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Events
  • Otis Books is pleased to publish Tim Erickson’s debut collection of poetry, Egopolis, a textual journey through destruction, resistance, city, and the Ego, from ancient times to the present day. Erickson’s work has appeared in the Chicago Review, Western Humanities Review, and the Salt Anthology of New Writing. He lives in Salt Lake City.

  • Otis Graduate Writing students will read from their works-in-progress.

  • Exquisite Beauty is the first retrospective and publication to document the eye-dazzling ceramics created by Ralph Bacerra (1938–2008), a Los Angeles–based artist known for his innovative approach to surface embellishment. Curated by Jo Lauria, the exhibition features more than ninety of the artist’s finest pieces—dramatic, highly decorated vessels and sculptures that have never before been the focus of a major exhibition or publication.

  • Opening Reception for Ralph Bacerra: Exquisite Beauty

  • David Treuer is an Ojibwe Indian from Leech Lake Reservation in northern Minnesota and currently teaches at USC. He is the author of the novels Little, The Hiawatha, The Translation of Dr. Apelles, named a Best Book of the Year by the Washington Post, as well as a critical work, Native American Fiction: A User's Manual. In 2012, he published another nonfiction work, Rez Life.

  • Angela Flournoy’s first novel The Turner House was a Barnes & Noble Discover Great New Writers selection. Her fiction has appeared in The Paris Review, and she has written for The New Republic, The Los Angeles Review of Books and elsewhere. Flournoy has taught at the University of Iowa and Trinity Washington University. She lives in Los Angeles.

  • Susan Choi’s first novel, The Foreign Student, won the Asian-American Literary Award for fiction, and her second novel, American Woman, was a finalist for the 2004 Pulitzer Prize. Her most recent novel, A Person of Interest, was a finalist for the 2009 PEN/Faulkner Award. With David Remnick she co-edited the anthology Wonderful Town: New York Stories from The New Yorker. A recipient of fellowships from the NEA and the Guggenheim Foundation, and in 2010, the inaugural winner of the PEN/W.G. Sebald Award, Choi lives in Brooklyn.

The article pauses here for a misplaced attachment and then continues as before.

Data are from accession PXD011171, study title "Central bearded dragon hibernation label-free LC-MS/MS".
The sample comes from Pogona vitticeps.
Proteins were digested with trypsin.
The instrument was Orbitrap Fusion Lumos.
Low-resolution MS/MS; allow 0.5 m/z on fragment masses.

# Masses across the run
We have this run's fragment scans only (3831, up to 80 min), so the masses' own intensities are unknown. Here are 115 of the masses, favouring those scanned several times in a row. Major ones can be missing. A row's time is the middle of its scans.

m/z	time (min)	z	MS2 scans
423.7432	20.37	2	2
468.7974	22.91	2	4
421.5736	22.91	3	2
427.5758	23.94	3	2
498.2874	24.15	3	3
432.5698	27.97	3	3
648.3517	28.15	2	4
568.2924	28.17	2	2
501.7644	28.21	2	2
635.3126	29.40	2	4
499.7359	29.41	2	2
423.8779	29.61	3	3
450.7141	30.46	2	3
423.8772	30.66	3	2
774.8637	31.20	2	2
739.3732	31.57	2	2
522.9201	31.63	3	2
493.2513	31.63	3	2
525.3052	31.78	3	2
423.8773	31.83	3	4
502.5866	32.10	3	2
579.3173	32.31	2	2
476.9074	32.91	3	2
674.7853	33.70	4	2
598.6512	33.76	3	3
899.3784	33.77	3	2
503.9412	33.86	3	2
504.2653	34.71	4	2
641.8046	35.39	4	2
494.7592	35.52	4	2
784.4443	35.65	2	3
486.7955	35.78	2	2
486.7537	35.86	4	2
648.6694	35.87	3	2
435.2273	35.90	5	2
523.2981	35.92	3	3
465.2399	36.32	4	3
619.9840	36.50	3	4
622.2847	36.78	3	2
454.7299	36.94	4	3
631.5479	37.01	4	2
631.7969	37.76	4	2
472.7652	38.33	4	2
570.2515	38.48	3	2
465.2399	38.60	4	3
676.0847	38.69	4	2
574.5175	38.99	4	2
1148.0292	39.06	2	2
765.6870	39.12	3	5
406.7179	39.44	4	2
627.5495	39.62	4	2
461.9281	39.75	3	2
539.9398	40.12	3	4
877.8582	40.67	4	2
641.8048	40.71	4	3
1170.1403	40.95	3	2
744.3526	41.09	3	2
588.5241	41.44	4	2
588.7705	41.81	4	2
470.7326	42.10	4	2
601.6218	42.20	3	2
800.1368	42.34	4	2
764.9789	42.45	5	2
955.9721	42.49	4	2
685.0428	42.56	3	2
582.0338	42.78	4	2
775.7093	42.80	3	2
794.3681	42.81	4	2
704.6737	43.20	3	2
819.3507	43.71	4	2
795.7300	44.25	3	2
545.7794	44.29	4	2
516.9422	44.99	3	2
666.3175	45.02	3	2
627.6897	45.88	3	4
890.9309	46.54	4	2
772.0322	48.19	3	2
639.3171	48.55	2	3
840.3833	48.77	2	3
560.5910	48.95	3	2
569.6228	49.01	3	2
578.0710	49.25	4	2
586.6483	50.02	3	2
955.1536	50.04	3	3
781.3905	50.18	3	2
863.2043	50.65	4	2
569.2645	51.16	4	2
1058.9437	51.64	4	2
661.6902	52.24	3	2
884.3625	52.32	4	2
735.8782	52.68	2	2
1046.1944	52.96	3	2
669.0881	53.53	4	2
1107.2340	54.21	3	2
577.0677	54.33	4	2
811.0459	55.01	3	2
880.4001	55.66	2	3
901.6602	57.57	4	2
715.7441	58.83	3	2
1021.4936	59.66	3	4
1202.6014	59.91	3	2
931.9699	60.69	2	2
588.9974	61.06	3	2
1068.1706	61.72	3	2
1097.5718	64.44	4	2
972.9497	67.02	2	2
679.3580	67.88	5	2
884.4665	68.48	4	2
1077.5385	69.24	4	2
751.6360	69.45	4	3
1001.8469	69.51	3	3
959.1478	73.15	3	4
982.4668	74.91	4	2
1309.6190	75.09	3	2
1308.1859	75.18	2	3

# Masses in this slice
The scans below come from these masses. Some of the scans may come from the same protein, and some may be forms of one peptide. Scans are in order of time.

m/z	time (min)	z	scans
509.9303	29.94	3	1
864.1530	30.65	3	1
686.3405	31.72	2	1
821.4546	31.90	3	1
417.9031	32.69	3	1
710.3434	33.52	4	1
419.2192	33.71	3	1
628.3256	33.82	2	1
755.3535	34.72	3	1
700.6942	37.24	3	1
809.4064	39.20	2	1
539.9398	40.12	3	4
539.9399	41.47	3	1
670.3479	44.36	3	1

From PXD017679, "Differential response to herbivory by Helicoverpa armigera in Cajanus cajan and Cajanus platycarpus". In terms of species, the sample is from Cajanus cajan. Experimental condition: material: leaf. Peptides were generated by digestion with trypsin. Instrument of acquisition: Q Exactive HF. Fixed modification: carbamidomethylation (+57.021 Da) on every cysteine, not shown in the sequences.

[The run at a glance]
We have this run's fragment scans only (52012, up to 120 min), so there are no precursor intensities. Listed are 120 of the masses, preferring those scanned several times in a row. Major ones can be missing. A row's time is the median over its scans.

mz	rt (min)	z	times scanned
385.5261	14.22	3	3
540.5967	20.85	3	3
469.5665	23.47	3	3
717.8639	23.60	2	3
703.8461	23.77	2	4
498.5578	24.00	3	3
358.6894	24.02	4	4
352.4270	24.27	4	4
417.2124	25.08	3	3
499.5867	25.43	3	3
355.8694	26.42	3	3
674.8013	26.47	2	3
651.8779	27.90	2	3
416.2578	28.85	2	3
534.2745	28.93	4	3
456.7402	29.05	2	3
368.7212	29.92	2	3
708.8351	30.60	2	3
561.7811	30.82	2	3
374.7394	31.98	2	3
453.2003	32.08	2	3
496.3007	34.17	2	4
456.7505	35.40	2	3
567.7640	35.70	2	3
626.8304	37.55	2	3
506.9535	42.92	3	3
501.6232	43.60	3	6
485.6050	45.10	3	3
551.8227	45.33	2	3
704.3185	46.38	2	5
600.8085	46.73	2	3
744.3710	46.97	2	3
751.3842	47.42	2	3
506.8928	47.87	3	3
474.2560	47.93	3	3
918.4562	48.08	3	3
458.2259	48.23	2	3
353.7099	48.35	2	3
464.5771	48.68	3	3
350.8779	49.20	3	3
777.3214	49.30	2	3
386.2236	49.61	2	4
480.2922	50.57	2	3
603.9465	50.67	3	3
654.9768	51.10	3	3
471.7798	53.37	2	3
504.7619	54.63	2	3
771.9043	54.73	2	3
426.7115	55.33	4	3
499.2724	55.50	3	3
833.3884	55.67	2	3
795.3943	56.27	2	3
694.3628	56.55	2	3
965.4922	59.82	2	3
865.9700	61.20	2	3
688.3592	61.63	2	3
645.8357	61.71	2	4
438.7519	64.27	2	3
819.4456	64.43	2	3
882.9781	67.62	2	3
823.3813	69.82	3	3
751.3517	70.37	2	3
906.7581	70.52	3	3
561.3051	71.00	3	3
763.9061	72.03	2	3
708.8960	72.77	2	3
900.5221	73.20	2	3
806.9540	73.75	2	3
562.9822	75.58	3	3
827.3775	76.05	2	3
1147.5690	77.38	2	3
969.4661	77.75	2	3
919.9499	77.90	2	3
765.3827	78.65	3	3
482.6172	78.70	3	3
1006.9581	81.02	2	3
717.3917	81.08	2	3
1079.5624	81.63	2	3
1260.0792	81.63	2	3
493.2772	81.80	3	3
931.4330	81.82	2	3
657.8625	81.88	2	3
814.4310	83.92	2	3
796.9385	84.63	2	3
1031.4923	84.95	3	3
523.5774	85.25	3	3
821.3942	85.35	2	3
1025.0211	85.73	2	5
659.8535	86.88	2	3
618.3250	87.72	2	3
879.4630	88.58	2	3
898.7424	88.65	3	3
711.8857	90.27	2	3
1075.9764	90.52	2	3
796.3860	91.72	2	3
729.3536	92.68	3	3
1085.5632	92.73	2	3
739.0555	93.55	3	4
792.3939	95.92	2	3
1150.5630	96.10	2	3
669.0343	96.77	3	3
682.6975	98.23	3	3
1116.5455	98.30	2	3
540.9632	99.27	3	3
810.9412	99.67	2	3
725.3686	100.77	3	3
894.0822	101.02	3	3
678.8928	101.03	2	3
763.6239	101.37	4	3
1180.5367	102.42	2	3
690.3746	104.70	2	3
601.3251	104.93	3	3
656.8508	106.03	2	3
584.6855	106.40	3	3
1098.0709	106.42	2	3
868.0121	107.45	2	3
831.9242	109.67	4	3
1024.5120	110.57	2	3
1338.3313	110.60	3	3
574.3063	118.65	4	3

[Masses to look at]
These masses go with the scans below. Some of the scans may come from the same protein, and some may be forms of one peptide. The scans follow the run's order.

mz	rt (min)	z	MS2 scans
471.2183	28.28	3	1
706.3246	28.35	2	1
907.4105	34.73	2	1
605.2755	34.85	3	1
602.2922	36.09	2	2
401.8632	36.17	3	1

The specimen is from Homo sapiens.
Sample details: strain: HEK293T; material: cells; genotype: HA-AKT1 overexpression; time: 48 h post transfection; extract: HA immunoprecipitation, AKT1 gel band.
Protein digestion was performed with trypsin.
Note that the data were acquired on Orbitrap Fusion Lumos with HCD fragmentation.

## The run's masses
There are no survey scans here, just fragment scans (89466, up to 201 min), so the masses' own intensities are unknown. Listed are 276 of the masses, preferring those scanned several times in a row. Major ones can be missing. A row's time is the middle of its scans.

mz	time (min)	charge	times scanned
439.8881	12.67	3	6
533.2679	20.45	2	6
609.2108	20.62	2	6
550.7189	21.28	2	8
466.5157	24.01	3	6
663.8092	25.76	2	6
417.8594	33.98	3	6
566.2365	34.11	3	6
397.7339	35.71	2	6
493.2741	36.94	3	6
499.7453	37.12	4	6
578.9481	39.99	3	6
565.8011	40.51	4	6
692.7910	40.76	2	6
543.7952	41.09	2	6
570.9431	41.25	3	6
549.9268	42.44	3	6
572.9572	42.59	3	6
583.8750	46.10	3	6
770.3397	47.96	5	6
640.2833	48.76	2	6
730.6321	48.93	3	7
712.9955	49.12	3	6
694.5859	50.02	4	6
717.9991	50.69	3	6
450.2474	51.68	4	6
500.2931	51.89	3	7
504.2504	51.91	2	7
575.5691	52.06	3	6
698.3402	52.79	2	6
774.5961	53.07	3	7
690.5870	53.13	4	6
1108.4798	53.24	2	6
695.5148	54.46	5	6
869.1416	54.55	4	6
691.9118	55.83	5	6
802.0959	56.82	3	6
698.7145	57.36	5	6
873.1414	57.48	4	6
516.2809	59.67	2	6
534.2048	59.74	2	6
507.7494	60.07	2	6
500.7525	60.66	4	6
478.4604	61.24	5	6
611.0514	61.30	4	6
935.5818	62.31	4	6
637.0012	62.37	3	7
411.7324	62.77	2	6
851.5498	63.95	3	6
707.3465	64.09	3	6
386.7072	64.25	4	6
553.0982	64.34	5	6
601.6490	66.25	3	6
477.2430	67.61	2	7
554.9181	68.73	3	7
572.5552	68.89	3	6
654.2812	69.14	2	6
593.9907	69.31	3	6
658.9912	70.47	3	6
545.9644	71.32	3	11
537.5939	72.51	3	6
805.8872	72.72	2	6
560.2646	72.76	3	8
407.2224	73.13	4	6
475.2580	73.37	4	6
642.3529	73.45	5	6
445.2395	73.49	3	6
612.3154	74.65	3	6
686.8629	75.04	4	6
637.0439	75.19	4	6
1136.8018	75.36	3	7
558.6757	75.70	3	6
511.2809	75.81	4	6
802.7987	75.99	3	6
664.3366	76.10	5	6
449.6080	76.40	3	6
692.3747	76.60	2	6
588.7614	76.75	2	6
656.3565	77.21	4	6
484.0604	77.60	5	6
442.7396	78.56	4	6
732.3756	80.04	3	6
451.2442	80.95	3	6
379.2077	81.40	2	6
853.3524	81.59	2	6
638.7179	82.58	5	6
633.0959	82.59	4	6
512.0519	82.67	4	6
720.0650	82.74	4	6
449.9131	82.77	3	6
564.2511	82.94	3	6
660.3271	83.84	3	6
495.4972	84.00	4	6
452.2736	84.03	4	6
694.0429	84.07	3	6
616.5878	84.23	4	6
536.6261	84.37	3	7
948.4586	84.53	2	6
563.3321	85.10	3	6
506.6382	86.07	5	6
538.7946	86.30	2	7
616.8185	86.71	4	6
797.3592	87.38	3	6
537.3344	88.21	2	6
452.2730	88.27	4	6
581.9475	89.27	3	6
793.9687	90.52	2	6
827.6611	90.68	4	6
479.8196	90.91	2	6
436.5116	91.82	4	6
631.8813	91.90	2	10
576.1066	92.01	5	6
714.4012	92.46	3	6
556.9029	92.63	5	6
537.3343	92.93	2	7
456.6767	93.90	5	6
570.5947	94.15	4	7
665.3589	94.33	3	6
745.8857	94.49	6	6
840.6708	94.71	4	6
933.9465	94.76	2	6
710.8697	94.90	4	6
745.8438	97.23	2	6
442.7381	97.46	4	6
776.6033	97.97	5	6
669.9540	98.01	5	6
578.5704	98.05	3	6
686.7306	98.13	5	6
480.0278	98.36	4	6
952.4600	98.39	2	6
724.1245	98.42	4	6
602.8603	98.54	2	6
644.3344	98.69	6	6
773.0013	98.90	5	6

O-Tube

Marjan Vayghan '06 Fine Arts

Dec 16, 2013
Contemporary art in Tehran
Spotlight Category: Alumni
After graduating from Otis, I packed four suitcases, two carry-ons and a computer bag full of art, and traveled to MOCA Tehran in 2007 to curate “Manifestation of Contemporary Arts in Iran.” The exhibition featured works from 67 Iranian and American artists, including Chair of Graduate Public Practice Suzanne Lacy, Masami Teraoka (’68 MFA), Co-founding Director of Artsts, Community and Teaching program Jerri Allyn, and honorary degree recipient Bill Viola. Former Prime Minister and reformist politician Mir Hossein Mosavi’s name appeared in the exhibition catalogue.
 
During the Green Revolution, I returned to Iran to curate a solo exhibition of Masami Teraoka’s watercolors. On August 5, 2009, my partner and I took a cab towards the gallery. Police presence mushroomed on Vanak Square as forces on foot, motorcycles, and vans lined the street. Suddenly I was pulled out of our cab while a man foaming from the mouth lunged his upper body into the moving taxi. Arrested, blindfolded and hooded, we were interrogated into the early hours of August 6. On August 7, I attended my first childhood friend’s funeral, where his mother grabbed my inner knee, pleading for her son. Speechless, I disconnected from all I knew. I didn’t leave my aunt’s home again until August 18, when I was assaulted by two men on a motorcycle. My cries were quickly silenced, as I was informed that it is unladylike to cry in public. My only remaining impulse was a need to articulate creatively.
 
On August 29, I opened Masami Teraoka’s solo exhibition. Everything I had to say about the taboo topics of globalization, Westernization, sanctions, fundamentalism, HIV, prostitution, and the trafficking of young girls as Iran’s biggest export could be found in Masami’s controversially bold paintings. Masami’s work embraced and visualized the aesthetics of the green movement in a complex subversive plateau just beneath the governing factions of the Islamic Republic’s radar of genocide and oppression. The paintings were done in the 1970s with traditional Japanese brushstrokes but they were perfect for the “Jumong”-obsessed Tehran of 2009. The 2009 uprising was inspired more by “Jumong” (an extremely popular South Korean soap opera) than by Mir Hossein Mousavi.
 
These days I find myself working on the two time zones of Tehran and Los Angeles. 10:00 am - 5:00 pm bears a plethora of emails, and an endless search for regular curating and writing gigs to support my many art and activism obsessions. 10:00 pm - 5:00 am is spent curating and organizing Rooftop Projections and Exhibits throughout Iran. Updates from family members and friends include: “Grandma was hit by a motorcyclist. Grandpa is losing his sight and memories. You shouldn’t come back to Iran this summer. Strangers are coming by the gallery and asking for you.” I continue shifting my consciousness towards collecting subversive literature and art for our Rooftop Exhibits. 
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